Having reviewed the updated quick reference guidelines (below) and from what I have seen from clinical discussion forums there are only a few small changes to the 2014 version.
The main difference as far as I can see are in the strengths of evidence to some of the statements. I have listed the ones that stand out relevant to long term care and hospices below.
The updated EPUAP full copy is now available if you want to read in full, it costs £120 including shipping.
However the electronic copy if you want to purchase is 50 euros, see Link:
The main points I want to highlight you to are below:
Page 27 Pressure Ulcer assessment –
Use a wound assessment chart that prompts action if no improvement in 2 weeks. Ideally this can be used for a category 1 or 2 pressure ulcer initially to add identification of early ‘Root causes’ and potential solutions. Always involving the parent in this process by explaining risks and trying to find solutions together.
Wound photography is something that is still not standard in long term care settings. Implementing a wound photography standard operating procedure or policy will be a great action this year if not already in place. If you would like some guidance on this or copy of other policies in place, ask the Facebook group or look under the files section on the Facebook page where I have uploaded an example.
Page 20 Repositioning:
I wanted to highlight this section as I know from my champion facebook group discussions and training that assessing for preventing seating acquired pressure ulcers can be a challenge as well as when repositioning in bed is difficult. This has been especially an issue for end of life patients and those with contractors or even where your patient has full capacity but declines a full turn in the bed.
Although we look for alternatives and discuss risks with the patients and/or the next of kin there are some circumstances where a full 30% tilt is impossible. There is increased guidance to refer to on page 20, with a strength of agreement within the EPUAP guidelines for micro-movements for critical unwell.
Equally the evaluation of a patient with a sacral or coccyx deep tissue injury not always being nursed in supine position, but can individually asses as may be offloaded more appropriately for example in a tilt chair than in bed.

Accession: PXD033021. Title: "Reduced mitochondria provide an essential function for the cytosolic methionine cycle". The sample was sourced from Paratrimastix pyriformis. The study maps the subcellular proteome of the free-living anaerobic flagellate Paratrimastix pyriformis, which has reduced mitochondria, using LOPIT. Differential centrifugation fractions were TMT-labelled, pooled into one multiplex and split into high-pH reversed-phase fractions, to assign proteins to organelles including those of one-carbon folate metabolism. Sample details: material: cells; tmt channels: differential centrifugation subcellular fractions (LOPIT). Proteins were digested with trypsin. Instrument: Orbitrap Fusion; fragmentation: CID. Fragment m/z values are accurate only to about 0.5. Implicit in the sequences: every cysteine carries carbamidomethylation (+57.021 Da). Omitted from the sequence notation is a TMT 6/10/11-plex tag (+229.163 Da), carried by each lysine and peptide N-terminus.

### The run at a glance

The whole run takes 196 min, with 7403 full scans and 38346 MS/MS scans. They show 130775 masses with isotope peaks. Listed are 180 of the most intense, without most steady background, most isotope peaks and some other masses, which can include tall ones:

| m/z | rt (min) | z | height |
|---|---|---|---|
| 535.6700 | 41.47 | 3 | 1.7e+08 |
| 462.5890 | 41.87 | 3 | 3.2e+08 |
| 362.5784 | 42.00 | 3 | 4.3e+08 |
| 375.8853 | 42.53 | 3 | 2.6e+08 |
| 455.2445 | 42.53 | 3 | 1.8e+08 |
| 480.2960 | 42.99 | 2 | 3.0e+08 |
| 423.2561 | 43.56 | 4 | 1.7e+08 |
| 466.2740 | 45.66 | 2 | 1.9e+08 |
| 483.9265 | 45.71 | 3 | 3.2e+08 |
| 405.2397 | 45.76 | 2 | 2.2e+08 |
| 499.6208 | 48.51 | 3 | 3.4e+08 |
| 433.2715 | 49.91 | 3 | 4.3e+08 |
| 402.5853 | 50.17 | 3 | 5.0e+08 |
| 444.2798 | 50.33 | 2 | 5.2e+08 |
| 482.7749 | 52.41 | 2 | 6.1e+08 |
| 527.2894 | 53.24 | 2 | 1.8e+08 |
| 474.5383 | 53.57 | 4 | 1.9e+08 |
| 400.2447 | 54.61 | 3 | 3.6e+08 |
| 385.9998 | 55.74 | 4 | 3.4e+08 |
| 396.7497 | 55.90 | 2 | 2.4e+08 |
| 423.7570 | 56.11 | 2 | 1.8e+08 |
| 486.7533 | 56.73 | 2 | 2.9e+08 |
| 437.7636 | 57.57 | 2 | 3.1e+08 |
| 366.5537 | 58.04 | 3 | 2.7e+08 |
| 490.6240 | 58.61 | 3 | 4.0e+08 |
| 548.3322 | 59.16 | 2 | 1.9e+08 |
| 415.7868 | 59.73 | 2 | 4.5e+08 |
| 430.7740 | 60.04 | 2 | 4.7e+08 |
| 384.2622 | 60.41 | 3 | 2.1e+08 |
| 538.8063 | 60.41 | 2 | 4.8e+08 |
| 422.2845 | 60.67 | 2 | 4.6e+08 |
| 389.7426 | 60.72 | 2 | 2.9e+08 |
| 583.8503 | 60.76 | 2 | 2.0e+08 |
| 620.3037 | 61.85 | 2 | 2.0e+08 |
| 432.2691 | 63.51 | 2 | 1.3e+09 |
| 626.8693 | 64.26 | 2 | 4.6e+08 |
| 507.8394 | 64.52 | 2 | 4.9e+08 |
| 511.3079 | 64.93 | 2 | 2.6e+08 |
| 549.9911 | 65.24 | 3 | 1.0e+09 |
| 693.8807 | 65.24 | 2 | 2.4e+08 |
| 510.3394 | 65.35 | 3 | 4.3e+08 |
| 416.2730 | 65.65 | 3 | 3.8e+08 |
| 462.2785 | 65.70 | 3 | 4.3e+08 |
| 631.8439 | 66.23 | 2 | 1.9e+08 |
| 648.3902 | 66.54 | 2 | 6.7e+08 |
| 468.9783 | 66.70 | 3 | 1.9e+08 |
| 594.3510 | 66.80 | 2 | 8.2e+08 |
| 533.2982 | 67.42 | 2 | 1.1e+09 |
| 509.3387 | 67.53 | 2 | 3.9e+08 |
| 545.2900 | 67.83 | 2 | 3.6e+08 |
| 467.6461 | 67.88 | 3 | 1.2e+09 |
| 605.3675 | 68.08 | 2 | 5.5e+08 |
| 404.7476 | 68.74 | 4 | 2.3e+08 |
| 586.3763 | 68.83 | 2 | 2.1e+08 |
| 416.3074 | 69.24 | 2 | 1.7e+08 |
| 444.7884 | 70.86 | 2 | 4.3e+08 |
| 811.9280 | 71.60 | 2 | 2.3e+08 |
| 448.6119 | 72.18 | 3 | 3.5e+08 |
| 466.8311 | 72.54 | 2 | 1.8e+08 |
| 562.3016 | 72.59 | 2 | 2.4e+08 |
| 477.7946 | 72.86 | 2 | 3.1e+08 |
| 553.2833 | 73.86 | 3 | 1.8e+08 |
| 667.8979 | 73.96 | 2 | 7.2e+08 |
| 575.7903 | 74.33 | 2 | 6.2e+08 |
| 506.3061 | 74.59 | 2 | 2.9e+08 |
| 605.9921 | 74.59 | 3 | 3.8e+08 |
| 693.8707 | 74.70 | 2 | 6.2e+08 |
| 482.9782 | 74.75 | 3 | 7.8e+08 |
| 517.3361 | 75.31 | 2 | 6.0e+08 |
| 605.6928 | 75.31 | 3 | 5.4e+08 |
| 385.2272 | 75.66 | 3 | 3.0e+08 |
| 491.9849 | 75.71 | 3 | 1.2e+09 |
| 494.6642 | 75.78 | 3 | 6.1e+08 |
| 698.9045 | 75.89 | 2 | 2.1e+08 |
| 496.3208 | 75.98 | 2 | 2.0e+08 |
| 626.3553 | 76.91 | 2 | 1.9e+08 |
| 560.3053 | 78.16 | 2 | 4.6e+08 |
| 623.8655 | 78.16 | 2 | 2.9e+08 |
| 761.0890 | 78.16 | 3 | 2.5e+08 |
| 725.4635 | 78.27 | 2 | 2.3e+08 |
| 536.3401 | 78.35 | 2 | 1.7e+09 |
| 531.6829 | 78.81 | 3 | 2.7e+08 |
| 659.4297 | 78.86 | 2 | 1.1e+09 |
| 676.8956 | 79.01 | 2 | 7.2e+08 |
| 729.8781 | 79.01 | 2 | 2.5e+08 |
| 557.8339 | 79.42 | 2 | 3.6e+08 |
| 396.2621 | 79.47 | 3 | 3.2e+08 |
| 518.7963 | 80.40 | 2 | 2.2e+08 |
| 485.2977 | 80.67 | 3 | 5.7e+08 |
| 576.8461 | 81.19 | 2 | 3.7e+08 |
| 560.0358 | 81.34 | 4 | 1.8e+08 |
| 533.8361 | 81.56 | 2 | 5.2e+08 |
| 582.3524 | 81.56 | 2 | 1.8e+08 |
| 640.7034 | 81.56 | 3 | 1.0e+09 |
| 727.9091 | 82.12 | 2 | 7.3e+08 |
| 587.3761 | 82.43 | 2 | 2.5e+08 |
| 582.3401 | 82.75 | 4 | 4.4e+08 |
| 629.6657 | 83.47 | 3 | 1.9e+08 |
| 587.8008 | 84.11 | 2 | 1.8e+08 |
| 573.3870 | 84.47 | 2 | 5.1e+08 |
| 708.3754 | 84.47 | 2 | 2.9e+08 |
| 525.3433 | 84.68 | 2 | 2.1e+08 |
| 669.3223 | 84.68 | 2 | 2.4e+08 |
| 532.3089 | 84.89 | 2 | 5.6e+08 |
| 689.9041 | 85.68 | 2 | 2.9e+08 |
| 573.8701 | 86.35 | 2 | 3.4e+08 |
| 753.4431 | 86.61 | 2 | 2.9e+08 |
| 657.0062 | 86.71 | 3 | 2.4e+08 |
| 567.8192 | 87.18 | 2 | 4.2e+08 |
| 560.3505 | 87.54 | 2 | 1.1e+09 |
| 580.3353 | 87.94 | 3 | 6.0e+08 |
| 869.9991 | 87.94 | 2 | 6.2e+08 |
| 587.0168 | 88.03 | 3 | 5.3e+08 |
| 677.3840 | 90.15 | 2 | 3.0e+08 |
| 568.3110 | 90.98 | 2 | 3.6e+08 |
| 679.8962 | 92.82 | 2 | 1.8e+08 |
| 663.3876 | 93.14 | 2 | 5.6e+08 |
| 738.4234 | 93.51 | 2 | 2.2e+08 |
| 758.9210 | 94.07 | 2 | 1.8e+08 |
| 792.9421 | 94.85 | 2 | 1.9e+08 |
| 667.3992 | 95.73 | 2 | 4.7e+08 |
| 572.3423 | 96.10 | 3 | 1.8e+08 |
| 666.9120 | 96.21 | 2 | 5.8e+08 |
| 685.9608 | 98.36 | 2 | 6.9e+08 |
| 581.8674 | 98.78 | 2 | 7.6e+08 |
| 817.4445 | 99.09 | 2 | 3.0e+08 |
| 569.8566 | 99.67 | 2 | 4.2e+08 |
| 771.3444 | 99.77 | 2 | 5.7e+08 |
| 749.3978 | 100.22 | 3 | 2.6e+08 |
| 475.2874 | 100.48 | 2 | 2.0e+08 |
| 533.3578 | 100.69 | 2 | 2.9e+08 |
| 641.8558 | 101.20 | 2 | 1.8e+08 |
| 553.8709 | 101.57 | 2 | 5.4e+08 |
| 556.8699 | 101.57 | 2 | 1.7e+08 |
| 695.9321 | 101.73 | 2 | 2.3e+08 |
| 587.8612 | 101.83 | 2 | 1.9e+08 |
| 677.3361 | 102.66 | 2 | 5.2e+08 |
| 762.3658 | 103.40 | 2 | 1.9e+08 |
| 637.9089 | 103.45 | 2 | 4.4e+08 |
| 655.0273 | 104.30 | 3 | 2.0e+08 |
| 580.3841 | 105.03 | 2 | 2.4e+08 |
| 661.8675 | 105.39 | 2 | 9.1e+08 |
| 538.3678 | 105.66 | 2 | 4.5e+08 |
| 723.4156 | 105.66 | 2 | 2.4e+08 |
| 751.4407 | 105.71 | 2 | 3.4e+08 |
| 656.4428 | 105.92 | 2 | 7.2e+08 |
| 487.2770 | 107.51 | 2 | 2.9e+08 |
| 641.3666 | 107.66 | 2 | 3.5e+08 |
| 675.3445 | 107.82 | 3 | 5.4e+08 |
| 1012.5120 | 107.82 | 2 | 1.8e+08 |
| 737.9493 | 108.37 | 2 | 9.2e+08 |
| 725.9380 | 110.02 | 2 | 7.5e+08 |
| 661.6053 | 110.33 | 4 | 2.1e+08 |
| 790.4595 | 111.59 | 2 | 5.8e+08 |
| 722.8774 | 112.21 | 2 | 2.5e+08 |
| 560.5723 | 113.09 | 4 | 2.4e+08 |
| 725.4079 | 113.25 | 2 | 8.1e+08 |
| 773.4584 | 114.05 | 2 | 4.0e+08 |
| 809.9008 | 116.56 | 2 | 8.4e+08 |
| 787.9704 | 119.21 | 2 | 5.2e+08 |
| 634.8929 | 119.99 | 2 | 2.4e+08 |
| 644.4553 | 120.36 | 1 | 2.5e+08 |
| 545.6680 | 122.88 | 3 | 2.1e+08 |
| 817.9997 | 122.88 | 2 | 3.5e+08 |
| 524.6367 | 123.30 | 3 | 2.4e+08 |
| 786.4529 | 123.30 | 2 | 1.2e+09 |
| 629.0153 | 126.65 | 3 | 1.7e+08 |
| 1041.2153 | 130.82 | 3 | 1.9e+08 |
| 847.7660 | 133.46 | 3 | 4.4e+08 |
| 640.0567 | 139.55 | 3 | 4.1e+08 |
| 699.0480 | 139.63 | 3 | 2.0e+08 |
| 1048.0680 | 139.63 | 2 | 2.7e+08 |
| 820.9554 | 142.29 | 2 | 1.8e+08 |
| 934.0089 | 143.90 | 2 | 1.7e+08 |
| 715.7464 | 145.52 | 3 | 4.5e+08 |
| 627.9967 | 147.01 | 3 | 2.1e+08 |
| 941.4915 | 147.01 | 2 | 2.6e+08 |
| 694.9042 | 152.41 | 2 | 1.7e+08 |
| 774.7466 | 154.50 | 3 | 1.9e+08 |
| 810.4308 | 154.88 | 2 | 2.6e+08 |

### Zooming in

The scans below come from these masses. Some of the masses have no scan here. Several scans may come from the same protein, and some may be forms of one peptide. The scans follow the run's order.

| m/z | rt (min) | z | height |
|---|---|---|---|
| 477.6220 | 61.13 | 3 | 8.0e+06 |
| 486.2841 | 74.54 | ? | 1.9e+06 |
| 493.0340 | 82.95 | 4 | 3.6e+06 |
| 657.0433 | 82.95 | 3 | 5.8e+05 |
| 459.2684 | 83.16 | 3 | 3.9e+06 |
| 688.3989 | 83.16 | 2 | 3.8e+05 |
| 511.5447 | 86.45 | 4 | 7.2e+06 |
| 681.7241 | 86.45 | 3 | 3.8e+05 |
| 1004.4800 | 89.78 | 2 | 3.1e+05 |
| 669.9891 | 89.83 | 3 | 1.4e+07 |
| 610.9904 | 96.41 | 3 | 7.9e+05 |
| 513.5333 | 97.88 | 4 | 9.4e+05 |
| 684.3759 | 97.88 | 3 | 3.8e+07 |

These recommendations should offer the assessing clinician further guidance on what to consider in a holistic assessment and in more complex case involving a wider Multi-Disciplinary team may be beneficial.
Page 22 Support Services:
- For treatment of category 2-4 there seems to be increased support indicating a specialist LAL (immersion) system rather than standardised dynamic pumped AIR. Most TVNs may go to low air loss mattresses for treating deep tissue injuries (SDTI) especially for microclimate support, comfort and if patient unable to reposition.
- For the prevention of pressure ulcers for high risk patients the use of a high specification foam mattress over pumped system comes on the back of further research. The over use of traditional pumped AIR mattresses for use in prevention has less evidence basis support over a high risk static mattress with adequate offloading such as repositioning or independent turning by the resident, along with the other aSSKINg risk assessment care planning tools.
- Increased support in not nursing all Sacral/Coccyx in the bed if unable to offload from affected area. Enhanced and MDT care plan may assess for this. Not all residents with a sacral or coccyx pressure ulcer will be better off in bed. If they only are able to lie in the supine position, this may not be offloading the pressure off the affected ares. Where available reclining chairs with tilts may offer more adequate offloading. Otherwise tilts while on bed may be more achievable than the full 30% turn. This needs to be agreed between the care provider, TVN and where possible the occupational and/or physiotherapists. Care plans and reposting documentation must fully match the care the provider is able to give.
Page 38 Table for the classifications of pressure ulcers:
For the 6 classifications of pressure ulcers, has not changed in physiological depth and clinical indicator. However the update of “Grade’ of pressure ulcer has been changed to ‘Category’ or ‘Stage’.
For organisations only reporting multiple Category 2s, 3 or 4 to CQC and local authorities, should be documenting and consider reporting serious deep tissue injuries and potential unstageable that look like they may be a deep tissue injury. At the very least organisations should be following their own internal investigation process or ‘RCAs’ for these types of wounds as often indicative of deep tissue injury and may result in wider investigation or safeguarding.
For those of you that are Tissue Viability Links or champions I would recommend going through the guidelines and highlighting any sections that you may want to feed back to your organisation or take actions on.
To benchmark yourself or use an organisational self assessment guide for compliance to the recommendations page 37 offers a quality indicator breakdown guide.